Before it got too dark we found a nice place to wild camp out of sight of the road. (See, we’re learning!). We set up our tent and ate a dinner of brie cheese on bread as a light rain began to fall. By the time we got into our tent for some movie watching on the laptop, the rain had stopped.
The next morning, we drank coffee while watching a herd of goats chomp through a nearby garbage pile. We then drove on to Huaraz (another stunning drive through yet more tunnels) where we bumped into Dan, the Aussie we had briefly met a week ago at Karajia. Sometimes it’s a very small world of fellow travelers. We had a good gabfest and exchanged contact info, hoping we’d meet up again in Cuzco. (ROZ: Dan was going on a 10-day trek through the Cordillera Blanca, but us fat bastards decided to press on. We still had so much more of this vast country to see and so little time before Yuki’s import permit expired and we had to leave Peru.)
We spent the night in a hostel in Huaraz and the next day, we hit the road for Chavin de Huantar. The so-called paved road was so full of potholes that I eventually had to lower the tire pressure to preserve our kidneys. We’d had smoother, easier rides on dirt tracks through mountain passes! The road gradually climbed and we saw gorgeous snow-peaked mountains in the distance, but around us, it remained undulating brown grasslands. We got stopped by one cop, who checked our papers, but no problem. After awhile, we stopped at a beautiful lake to eat lunch and two kids on horseback approached us with a baby lamb. They wanted money for a photo, but I offered candies instead and we struck a deal. Back on the road, we climbed to 14,600 feet and drove through the Kahuish Tunnel, then descended again through countless switchbacks before rolling into Chavin de Huantar – yet another little village in the Andean highlands with famous ruins.
Chavín de Huántar, a large ceremonial center constructed over many stages from around 1200 to 750 BC, was the religious and political center of the Chavín people, whose culture flourished in the Andean highlands of Peru from around 900 to 200 BC. Often thought of as the first major culture in Peru, which laid the cultural foundation for all later Peruvian civilizations, some archaeological findings belonging to the Chavin have been traced as far back as 2000 BC. Apparently, these ancient people ingested hallucinogens such as the San Pedro cactus for “religious” purposes. That’s my kind of religion, man! The best part of the ruins was the underground chambers that snaked through the massive stone buildings. At the end of one long, narrow, low tunnel was the impressive artifact called the “Lanzon Stela”, a 4.5 meter-long, carved granite shaft that extends through an entire floor of the structure and the ceiling. Carved with an image of a fanged deity, the chief “cat-god” cult image of the Chavin people, it was a really powerful experience encountering it in its subterranean chamber.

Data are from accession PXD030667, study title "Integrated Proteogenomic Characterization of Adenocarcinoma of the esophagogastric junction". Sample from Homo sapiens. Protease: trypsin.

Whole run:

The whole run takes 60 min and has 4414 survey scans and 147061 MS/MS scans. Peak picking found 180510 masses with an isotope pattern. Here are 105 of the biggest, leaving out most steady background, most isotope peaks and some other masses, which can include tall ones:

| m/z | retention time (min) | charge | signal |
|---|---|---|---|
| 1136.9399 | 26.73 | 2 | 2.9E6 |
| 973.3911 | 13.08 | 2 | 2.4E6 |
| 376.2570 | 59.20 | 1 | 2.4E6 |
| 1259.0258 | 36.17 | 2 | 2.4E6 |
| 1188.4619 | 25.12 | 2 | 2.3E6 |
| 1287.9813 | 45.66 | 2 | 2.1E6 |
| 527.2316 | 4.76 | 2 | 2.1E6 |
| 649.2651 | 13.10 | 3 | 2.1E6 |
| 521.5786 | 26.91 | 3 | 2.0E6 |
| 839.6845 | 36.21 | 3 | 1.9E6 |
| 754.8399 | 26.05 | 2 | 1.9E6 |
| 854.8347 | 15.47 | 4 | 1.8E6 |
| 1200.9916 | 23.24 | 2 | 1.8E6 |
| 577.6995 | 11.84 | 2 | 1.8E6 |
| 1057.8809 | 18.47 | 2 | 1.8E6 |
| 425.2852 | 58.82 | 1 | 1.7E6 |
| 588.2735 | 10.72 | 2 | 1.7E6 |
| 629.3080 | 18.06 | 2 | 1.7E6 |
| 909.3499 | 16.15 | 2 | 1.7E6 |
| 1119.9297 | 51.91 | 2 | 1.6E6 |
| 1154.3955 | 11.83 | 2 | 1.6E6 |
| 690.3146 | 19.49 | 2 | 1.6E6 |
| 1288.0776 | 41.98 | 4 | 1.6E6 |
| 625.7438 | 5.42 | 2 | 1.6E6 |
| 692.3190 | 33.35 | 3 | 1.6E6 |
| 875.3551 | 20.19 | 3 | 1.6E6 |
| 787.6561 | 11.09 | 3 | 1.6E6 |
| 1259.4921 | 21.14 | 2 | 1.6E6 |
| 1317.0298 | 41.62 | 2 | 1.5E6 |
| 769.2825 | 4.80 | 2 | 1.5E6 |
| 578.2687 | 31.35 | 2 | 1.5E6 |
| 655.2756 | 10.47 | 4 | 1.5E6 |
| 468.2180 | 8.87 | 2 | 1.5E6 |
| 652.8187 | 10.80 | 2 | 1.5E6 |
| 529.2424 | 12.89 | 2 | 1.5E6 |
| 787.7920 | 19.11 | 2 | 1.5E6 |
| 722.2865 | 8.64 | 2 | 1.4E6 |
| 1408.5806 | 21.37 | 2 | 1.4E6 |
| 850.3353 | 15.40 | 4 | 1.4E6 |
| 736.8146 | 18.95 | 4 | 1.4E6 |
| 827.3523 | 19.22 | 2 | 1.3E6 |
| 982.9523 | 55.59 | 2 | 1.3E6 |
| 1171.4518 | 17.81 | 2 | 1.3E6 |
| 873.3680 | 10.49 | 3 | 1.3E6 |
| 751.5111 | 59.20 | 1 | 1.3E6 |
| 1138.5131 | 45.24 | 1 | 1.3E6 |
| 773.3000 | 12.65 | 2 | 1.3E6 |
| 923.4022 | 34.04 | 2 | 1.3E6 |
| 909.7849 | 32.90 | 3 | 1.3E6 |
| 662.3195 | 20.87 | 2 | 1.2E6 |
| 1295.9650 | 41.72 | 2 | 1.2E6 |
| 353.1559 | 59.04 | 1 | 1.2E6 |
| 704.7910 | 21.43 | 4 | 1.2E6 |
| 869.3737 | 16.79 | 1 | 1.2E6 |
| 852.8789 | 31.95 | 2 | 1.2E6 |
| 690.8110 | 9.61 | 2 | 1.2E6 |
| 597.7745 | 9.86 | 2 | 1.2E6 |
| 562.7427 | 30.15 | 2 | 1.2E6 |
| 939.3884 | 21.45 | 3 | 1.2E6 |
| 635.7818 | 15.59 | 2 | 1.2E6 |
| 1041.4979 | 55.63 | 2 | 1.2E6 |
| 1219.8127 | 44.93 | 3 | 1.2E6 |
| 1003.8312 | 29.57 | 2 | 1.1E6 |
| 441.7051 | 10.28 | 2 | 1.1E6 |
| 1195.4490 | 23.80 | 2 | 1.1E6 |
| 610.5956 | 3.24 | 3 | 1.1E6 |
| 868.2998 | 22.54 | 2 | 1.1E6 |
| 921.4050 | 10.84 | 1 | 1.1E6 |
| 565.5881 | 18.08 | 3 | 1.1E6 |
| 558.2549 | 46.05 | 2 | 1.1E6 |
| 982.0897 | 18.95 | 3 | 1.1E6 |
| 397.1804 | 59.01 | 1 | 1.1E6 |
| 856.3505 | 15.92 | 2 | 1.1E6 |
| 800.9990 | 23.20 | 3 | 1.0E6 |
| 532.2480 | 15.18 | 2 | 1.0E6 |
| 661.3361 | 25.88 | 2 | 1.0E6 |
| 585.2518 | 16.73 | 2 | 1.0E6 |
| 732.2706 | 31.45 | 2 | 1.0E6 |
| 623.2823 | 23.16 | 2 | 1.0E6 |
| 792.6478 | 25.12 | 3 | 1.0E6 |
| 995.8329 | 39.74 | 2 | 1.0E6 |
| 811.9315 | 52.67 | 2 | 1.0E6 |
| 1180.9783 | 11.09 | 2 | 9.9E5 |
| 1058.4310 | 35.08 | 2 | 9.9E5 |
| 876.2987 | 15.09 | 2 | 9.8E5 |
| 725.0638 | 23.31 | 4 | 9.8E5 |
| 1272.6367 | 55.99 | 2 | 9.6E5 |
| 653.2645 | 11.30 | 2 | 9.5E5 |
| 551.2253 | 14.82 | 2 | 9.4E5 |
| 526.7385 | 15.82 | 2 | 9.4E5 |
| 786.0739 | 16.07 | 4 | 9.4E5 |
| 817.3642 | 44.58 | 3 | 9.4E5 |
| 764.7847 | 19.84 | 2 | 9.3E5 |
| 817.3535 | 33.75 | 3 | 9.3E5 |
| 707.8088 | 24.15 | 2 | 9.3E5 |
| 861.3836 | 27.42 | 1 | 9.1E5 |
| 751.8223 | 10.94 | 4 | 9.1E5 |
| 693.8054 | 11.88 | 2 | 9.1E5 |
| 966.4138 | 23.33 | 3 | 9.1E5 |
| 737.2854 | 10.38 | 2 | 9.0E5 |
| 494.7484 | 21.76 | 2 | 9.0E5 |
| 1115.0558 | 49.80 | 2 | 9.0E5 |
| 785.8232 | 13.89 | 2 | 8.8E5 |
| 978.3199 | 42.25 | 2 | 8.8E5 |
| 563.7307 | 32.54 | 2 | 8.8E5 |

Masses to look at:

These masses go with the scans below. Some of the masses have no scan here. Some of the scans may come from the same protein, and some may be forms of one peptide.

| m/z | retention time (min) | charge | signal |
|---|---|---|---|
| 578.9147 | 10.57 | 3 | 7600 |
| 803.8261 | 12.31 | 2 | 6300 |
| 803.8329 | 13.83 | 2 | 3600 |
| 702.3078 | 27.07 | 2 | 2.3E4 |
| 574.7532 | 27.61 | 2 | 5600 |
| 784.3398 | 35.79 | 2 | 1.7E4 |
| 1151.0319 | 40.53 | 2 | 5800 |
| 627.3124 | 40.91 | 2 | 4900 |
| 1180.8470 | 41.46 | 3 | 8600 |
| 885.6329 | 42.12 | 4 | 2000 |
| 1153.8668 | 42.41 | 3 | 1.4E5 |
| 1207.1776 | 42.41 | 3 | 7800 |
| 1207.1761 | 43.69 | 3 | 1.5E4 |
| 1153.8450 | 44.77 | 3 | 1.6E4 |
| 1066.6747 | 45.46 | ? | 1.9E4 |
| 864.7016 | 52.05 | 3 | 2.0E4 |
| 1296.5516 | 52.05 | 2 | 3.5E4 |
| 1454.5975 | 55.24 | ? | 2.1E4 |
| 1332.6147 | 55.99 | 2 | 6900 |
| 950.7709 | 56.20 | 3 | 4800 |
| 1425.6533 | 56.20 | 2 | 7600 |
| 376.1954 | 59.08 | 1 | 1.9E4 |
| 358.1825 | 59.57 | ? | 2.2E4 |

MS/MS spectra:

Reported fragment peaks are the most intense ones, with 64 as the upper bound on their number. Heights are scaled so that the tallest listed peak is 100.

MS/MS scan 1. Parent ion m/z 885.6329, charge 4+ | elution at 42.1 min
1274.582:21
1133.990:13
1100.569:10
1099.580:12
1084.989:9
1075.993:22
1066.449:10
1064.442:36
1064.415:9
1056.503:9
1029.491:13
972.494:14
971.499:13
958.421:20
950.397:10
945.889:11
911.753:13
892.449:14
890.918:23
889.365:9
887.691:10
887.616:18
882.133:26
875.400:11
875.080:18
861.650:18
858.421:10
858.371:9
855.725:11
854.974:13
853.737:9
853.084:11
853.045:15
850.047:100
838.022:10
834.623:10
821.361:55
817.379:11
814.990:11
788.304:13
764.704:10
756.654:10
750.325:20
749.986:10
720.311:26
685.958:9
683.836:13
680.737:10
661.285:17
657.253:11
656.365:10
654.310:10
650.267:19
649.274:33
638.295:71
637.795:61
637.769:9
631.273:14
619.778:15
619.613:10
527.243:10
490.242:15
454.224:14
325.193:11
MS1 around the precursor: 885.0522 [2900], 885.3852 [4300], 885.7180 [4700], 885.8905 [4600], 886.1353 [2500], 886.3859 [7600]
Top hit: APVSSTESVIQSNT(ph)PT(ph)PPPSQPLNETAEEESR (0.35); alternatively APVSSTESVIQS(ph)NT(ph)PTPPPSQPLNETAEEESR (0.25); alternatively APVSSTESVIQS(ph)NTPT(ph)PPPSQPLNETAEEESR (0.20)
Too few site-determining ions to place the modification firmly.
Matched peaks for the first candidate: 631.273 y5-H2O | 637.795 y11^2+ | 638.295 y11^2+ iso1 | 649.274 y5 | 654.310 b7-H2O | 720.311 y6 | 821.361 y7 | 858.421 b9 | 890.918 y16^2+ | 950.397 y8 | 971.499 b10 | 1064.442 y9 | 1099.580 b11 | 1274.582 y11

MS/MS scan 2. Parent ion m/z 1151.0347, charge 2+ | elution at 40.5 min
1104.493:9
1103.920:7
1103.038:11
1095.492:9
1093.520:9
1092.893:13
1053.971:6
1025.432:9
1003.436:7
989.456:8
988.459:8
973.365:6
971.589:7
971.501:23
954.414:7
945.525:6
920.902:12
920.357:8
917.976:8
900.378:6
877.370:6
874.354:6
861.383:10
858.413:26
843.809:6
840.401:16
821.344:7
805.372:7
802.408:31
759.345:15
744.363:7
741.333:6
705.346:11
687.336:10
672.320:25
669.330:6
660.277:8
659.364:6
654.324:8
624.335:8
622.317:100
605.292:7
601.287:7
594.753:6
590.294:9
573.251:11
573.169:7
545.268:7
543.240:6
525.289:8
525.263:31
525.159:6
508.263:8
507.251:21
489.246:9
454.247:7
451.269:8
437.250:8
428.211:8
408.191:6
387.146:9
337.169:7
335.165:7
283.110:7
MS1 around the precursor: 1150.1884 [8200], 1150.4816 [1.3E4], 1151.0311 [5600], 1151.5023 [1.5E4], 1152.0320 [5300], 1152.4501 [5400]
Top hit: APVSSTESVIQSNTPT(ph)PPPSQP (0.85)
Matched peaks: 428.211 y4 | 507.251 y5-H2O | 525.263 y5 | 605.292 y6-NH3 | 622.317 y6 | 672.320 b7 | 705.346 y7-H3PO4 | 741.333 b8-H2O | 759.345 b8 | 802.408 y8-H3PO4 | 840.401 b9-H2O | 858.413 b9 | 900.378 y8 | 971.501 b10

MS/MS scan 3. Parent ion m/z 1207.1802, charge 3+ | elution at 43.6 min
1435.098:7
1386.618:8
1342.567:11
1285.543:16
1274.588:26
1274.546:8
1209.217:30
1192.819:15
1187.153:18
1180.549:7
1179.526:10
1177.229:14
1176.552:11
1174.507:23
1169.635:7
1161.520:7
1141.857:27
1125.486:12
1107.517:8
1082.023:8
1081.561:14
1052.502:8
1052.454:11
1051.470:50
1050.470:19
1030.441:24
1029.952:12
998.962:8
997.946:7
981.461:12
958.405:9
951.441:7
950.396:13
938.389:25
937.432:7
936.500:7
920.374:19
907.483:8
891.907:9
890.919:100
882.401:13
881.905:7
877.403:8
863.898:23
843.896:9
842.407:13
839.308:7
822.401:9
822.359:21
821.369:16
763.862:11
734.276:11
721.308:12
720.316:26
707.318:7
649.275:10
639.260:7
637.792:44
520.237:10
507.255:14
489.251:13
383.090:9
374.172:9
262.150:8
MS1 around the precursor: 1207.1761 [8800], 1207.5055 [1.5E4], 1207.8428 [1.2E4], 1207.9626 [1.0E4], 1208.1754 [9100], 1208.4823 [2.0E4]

We decided to look for some wild camping rather than pay for a cold room in Chavin, so with a couple hours of daylight left, we hit the road. Along the way, we bumped into a big patrol of policemen and I asked them about camping in the area. The jefe said there was a safe place up the road full of fields. We thanked him and went looking for it, but before finding it, we saw a spot where there used to be a bridge, but now had a detour around it. There were big boulders blocking access to the ex-bridge, but skinny Yuki squeezed through and we found a great place to camp where we were hidden by trees from the surrounding roads. (See, we really are learning!)
After breakfast the next day, we hit the road to return to the coast. It was Sunday and an election day, so some of the towns we drove through were packed with people. We eventually got back to the coast and spent the night in Barranca. We woke up intending to go to the ruins of Caral, the oldest officially recorded pyramid in the world, but something about Yuki’s clutch was bugging me. Afraid that the master cylinder was about to blow, I was uneasy about heading into the mountains again so we agreed to forgo Caral and instead, stuck to the flat, smooth Pan-American highway along Peru’s coast south to Lima. Peru’s capital city is huge (definitely the largest city we’ve been to yet) and the driving a little nutty, but the GPS helped guide us to Miraflores, an upscale neighborhood where a friend of a friend lived. Within an hour we were eating a delicious sushi dinner. But that’s for our next blog.
END OF PART 32